Lastly, I think the drop in barrel rate can be explained using hints from the already completed analyses. Remember that out-of-zone, up-and-away, bright red area from earlier where right-handers threw 31% of their fastballs to Reynolds in 2022? 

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Against right-handers in 2021, Reynolds did not hit a single ball in play on fastballs in that area. Not one of the fastballs that Reynolds put in play in 2021 came from that area, meaning he was putting fastballs in play that were in the zone, and therefore easier to barrel.

In 2022, 10.5% of the fastballs he put in play were from this area! Accordingly, not one of those batted balls were barreled.

Reynolds Benefitted From Weaker Competition

There’s one more thing I want to point out, and this is specifically regarding Reynolds as a trade candidate. I don’t love using Baseball Prospectus’ DRC+ metric, mainly because it’s not super easy to understand how all the inputs are weighted.

However, it is the one hitting metric that accounts for quality of opponent. Reynolds capitalized on the pitching he faced the last two seasons. DRC+ painted a more gentle image of Reynolds’ skill, giving him a 126 and 122 DRC+ in 2021 and ’22, respectively.

Again, I’m not super up-to-date on how DRC+ is formulated, but his muted number almost surely has to do with the weaker pitching in the NL Central. Consider this: only 22% of the 4-seamers Reynolds saw last year were faster than 95 mph. That ranked 194th of 200 qualified hitters. 

For context, only two of the top 30 hitters in this particular query played in the NL Central, so this isn’t just a Reynolds thing. This is a worrisome trend given the prospect of a trade for Reynolds. He dealt (although not very well) with higher fastballs this past season, but he’s yet to face elite velocity at a sample large enough to indicate he can adjust accordingly. A trade to the Yankees, for example, would exacerbate these holes in his swing. Elevated gas is the benchmark in the AL East.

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Defense was…Different

Alongside the offensive downturn, Reynolds became a bad centerfielder in 2022. Or did he?

Outs Above Average and Defensive Runs Saved would indicate so, going from a +10 to a -7 OAA, and a -5 to a -14 DRS. DRS was clearly never fond of Reynolds, but both metrics can agree on some serious regression in 2022. Using catch probability buckets, we can get a better sense of where exactly Reynolds floundered relative to 2021.

Those percentages are catch probability added, or how much a player over/underperformed his expected catch probability. It’s clear that Reynolds really struggled on those “medium” plays.

A +18% catch probability added is special stuff, while -7% is not. I’ll focus on that portion of the chart, given that it’s where Reynolds saw the biggest drop-off in pure OAA, and it’s where players make up a bulk of their defensive value. The best way to do this sort of defensive analysis is to look at the tape, and go play-by-play.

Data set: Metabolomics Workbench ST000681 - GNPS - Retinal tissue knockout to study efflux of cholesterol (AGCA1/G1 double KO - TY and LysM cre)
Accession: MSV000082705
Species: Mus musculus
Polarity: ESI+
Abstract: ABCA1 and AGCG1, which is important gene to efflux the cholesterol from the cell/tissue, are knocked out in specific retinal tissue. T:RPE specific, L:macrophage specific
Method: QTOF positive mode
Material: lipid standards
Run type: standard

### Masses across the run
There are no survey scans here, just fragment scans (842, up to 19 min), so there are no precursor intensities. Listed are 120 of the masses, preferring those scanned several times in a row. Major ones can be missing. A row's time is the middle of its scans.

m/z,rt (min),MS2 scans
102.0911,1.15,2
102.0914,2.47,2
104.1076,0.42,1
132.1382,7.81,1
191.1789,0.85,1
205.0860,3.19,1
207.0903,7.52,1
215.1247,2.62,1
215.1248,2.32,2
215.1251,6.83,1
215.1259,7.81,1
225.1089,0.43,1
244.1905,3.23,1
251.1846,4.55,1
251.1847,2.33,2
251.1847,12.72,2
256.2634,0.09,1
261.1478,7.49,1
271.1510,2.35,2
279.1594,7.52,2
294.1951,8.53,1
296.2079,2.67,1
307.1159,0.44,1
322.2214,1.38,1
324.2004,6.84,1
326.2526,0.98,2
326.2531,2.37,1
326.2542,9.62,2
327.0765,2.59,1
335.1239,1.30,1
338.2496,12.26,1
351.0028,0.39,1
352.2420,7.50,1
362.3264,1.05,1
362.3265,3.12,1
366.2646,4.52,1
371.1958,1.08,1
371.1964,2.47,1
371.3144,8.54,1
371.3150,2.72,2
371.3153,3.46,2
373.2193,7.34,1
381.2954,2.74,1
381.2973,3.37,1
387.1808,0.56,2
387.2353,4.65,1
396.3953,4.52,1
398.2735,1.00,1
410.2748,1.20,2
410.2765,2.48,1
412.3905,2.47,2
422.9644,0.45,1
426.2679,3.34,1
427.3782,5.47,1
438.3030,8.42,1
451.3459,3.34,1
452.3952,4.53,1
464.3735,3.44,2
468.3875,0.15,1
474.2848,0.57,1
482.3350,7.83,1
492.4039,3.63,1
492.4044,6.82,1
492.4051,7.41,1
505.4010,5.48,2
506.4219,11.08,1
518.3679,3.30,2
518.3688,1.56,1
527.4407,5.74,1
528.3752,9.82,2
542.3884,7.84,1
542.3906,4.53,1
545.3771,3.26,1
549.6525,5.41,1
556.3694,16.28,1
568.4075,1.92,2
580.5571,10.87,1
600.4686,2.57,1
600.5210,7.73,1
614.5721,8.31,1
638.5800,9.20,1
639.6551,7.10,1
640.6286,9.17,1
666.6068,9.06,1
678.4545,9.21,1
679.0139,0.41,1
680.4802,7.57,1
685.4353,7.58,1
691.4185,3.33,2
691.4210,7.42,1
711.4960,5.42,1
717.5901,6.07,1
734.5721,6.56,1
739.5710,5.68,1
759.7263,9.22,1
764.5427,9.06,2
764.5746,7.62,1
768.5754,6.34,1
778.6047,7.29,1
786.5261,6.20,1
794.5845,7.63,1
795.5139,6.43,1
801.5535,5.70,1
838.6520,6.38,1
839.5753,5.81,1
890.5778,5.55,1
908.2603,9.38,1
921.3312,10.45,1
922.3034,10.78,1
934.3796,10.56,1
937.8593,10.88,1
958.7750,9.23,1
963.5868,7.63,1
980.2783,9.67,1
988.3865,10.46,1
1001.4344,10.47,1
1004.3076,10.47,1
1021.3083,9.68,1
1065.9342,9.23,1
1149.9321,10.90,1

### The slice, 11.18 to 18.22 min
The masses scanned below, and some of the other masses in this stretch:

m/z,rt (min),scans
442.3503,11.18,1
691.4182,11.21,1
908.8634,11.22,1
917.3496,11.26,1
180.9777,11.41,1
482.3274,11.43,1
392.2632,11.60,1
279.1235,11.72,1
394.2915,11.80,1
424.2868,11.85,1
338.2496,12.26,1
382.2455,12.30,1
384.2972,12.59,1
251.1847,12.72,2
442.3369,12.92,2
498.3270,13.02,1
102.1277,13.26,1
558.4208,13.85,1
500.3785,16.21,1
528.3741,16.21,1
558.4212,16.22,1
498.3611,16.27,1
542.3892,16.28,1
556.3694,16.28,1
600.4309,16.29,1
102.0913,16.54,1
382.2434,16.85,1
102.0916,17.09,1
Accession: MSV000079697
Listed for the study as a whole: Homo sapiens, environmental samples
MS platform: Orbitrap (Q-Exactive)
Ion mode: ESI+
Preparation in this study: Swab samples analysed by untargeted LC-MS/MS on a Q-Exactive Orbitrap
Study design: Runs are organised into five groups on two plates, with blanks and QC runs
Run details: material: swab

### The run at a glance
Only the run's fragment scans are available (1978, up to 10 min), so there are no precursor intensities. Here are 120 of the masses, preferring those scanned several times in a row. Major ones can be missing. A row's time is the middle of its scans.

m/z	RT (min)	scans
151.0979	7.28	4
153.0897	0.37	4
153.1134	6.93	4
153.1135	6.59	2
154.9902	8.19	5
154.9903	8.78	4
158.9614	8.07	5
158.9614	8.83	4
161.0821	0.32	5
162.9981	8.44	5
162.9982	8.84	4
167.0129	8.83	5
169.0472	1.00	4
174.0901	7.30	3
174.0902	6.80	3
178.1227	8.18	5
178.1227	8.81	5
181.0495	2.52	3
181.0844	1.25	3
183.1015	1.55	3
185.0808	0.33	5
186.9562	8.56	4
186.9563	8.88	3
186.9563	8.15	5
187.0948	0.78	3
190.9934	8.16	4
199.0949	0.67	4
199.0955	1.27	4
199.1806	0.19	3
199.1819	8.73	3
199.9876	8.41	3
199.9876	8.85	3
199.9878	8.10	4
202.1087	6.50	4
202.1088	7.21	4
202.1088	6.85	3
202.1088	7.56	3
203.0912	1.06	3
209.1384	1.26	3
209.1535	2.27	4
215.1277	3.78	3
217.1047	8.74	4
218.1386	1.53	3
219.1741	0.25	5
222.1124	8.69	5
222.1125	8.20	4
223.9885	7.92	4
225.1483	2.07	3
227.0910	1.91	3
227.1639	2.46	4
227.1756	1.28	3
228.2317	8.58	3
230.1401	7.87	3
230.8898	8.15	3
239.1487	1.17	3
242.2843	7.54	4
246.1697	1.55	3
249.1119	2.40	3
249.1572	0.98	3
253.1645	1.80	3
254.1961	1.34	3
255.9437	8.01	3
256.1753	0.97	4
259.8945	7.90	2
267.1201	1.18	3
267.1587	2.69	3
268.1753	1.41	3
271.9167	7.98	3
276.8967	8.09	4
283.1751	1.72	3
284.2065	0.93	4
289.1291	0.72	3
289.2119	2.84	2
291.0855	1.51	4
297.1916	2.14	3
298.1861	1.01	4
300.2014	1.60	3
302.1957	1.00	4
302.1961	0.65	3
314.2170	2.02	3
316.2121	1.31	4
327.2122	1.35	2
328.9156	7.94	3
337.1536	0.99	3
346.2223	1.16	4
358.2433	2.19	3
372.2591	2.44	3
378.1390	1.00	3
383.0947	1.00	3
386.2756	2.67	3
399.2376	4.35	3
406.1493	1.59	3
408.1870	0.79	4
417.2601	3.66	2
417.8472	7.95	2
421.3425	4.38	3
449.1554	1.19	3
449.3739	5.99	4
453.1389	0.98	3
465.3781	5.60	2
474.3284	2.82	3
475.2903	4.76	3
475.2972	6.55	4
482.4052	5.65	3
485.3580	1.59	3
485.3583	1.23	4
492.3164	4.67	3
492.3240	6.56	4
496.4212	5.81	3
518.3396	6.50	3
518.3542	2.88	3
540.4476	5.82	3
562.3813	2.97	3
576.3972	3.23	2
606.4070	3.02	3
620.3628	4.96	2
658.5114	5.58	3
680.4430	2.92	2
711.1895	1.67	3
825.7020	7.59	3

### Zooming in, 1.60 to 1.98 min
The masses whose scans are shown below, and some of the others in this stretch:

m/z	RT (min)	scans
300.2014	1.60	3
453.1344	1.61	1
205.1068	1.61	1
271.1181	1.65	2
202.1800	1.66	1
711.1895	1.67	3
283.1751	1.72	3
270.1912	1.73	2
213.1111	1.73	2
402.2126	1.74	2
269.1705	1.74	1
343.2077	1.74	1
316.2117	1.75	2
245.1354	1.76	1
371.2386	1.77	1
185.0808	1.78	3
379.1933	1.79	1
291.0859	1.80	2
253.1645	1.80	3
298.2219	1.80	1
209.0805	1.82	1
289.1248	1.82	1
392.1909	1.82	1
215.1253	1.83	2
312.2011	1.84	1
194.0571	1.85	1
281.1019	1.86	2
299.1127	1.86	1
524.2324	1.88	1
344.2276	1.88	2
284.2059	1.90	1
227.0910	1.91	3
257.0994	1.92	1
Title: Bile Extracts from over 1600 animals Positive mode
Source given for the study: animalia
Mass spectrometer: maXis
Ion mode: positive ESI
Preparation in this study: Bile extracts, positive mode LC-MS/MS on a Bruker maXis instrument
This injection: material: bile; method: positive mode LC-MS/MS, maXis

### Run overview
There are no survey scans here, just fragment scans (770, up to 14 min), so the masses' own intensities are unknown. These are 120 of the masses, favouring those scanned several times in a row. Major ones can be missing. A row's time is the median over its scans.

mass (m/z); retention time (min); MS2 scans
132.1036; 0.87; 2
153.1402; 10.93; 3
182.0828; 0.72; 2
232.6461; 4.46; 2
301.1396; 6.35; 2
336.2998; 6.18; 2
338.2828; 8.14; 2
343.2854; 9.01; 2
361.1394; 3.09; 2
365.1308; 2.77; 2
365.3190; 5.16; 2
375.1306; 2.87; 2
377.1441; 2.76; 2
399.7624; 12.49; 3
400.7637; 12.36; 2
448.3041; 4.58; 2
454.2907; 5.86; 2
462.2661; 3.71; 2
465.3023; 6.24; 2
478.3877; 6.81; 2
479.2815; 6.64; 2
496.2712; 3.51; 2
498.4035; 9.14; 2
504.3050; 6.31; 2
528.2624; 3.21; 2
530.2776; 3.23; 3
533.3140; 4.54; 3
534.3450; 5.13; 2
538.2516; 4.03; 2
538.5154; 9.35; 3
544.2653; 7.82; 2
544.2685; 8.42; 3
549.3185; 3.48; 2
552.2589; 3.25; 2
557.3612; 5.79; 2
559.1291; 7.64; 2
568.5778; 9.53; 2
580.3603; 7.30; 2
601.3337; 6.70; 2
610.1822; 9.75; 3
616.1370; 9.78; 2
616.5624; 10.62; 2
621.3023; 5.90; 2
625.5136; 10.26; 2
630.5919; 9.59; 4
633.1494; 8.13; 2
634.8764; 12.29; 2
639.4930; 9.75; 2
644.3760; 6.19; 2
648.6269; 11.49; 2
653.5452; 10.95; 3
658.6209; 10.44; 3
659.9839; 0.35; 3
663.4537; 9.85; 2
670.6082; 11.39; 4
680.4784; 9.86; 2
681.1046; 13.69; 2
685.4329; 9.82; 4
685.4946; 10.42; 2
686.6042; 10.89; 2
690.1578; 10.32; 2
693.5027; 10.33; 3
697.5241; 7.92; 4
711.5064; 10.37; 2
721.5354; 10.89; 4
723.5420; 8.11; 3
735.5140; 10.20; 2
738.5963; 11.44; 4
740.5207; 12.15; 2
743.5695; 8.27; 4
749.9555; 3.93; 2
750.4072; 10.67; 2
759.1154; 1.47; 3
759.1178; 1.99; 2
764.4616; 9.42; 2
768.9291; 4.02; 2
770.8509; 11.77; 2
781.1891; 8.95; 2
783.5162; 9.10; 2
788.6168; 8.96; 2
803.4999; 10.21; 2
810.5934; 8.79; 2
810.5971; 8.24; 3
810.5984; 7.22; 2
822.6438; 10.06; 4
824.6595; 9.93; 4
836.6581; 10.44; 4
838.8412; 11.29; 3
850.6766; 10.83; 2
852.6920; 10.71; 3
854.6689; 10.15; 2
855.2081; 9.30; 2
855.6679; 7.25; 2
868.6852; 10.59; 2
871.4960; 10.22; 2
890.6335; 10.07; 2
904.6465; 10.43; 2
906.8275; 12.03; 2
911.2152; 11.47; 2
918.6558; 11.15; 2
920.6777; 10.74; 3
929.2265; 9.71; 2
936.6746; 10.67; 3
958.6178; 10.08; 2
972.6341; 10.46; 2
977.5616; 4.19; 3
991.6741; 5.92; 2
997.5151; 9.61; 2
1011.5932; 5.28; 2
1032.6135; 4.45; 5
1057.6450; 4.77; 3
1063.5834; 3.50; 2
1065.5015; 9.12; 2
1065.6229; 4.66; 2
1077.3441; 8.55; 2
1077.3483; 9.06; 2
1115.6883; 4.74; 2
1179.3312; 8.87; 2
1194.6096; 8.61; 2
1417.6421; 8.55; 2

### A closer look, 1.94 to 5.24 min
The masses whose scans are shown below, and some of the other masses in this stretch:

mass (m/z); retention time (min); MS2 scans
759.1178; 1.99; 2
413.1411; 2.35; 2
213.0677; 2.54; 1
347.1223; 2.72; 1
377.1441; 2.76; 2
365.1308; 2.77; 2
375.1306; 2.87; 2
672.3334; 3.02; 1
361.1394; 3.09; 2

Reynolds flat out dropped three balls this year that had catch probabilities above 70%. This was a mistimed jump vs the Mets.

 This one looks like the fear of a collision got into his head. And despite this being just a bad drop, he got to a ball that Statcast thinks only happens 70% of the time. Drops are more likely to be flukes than not, and I don’t think it’s responsible investigating if you factor those drops into a fielder’s defensive projection for the following year.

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In a similar vein, docking a player for losing a ball in the sun is fair for evaluating what happened, but should be taken with a grain of salt in future projection. These five plays linked from above account for ~4 outs above average, and I think it’s best not to chalk these miscues up to Reynolds’ true talent level out in center-field.

On the other hand, Reynolds had some consistently poor jumps on balls this season. Statcast calculates “Jump” by finding how many feet a player covered in the first 0 to 1.5 seconds after a ball is hit. Reynolds went from a 0.9 feet below average jump to 1.5 feet below average.

A good jump is obviously a massive element of catching a ball, and there were multiple (I counted 4) balls that Reynolds didn’t get to where it looked like a late jump was the culprit. Speed is a massive component to a good jump and overall defensive success in the outfield, and Reynolds lost some speed in 2022.

Reynolds’ saw his home-to-first time decline by .06 seconds in 2022, while his sprint speed went from 28.7 to 28.3 feet/second in 2022. These aren’t massive changes, but center fielders need to be fast!

His sprint speed ranked in the 63rd percentile for center fielders in 2021, compared to the 39th percentile in 2022. It’s a significant difference. It’s possible that his oblique injury played a role. Reynolds’ himself said he had been feeling discomfort on his side for “a couple series” when he went on the IL on July 11. It’s unclear where, and why, the speed went downwards.

In sum, I’m not too concerned with Bryan Reynolds’ defense. His poor jumps are partially explained by the decline in speed, but it seems like he can be an average center fielder if he converts the easy plays. On offense, I think he is closer to the 125 wRC+ we saw in 2022 than the 141 wRC+ in 2021.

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Reynolds is young enough, though, where adjustments can be made. In fact, this analysis is really just a guess at what happened in 2022. It shouldn’t be taken as gospel, by any means. The lack of competition does scare me, however, and teams should be aware of the level of hitter Reynolds is – and isn’t – before they trade for him.

If you miss your spot on Reynolds, his beautiful swing can cause some serious carnage and teams would still be hard-pressed to find a more talented player with control available on the market.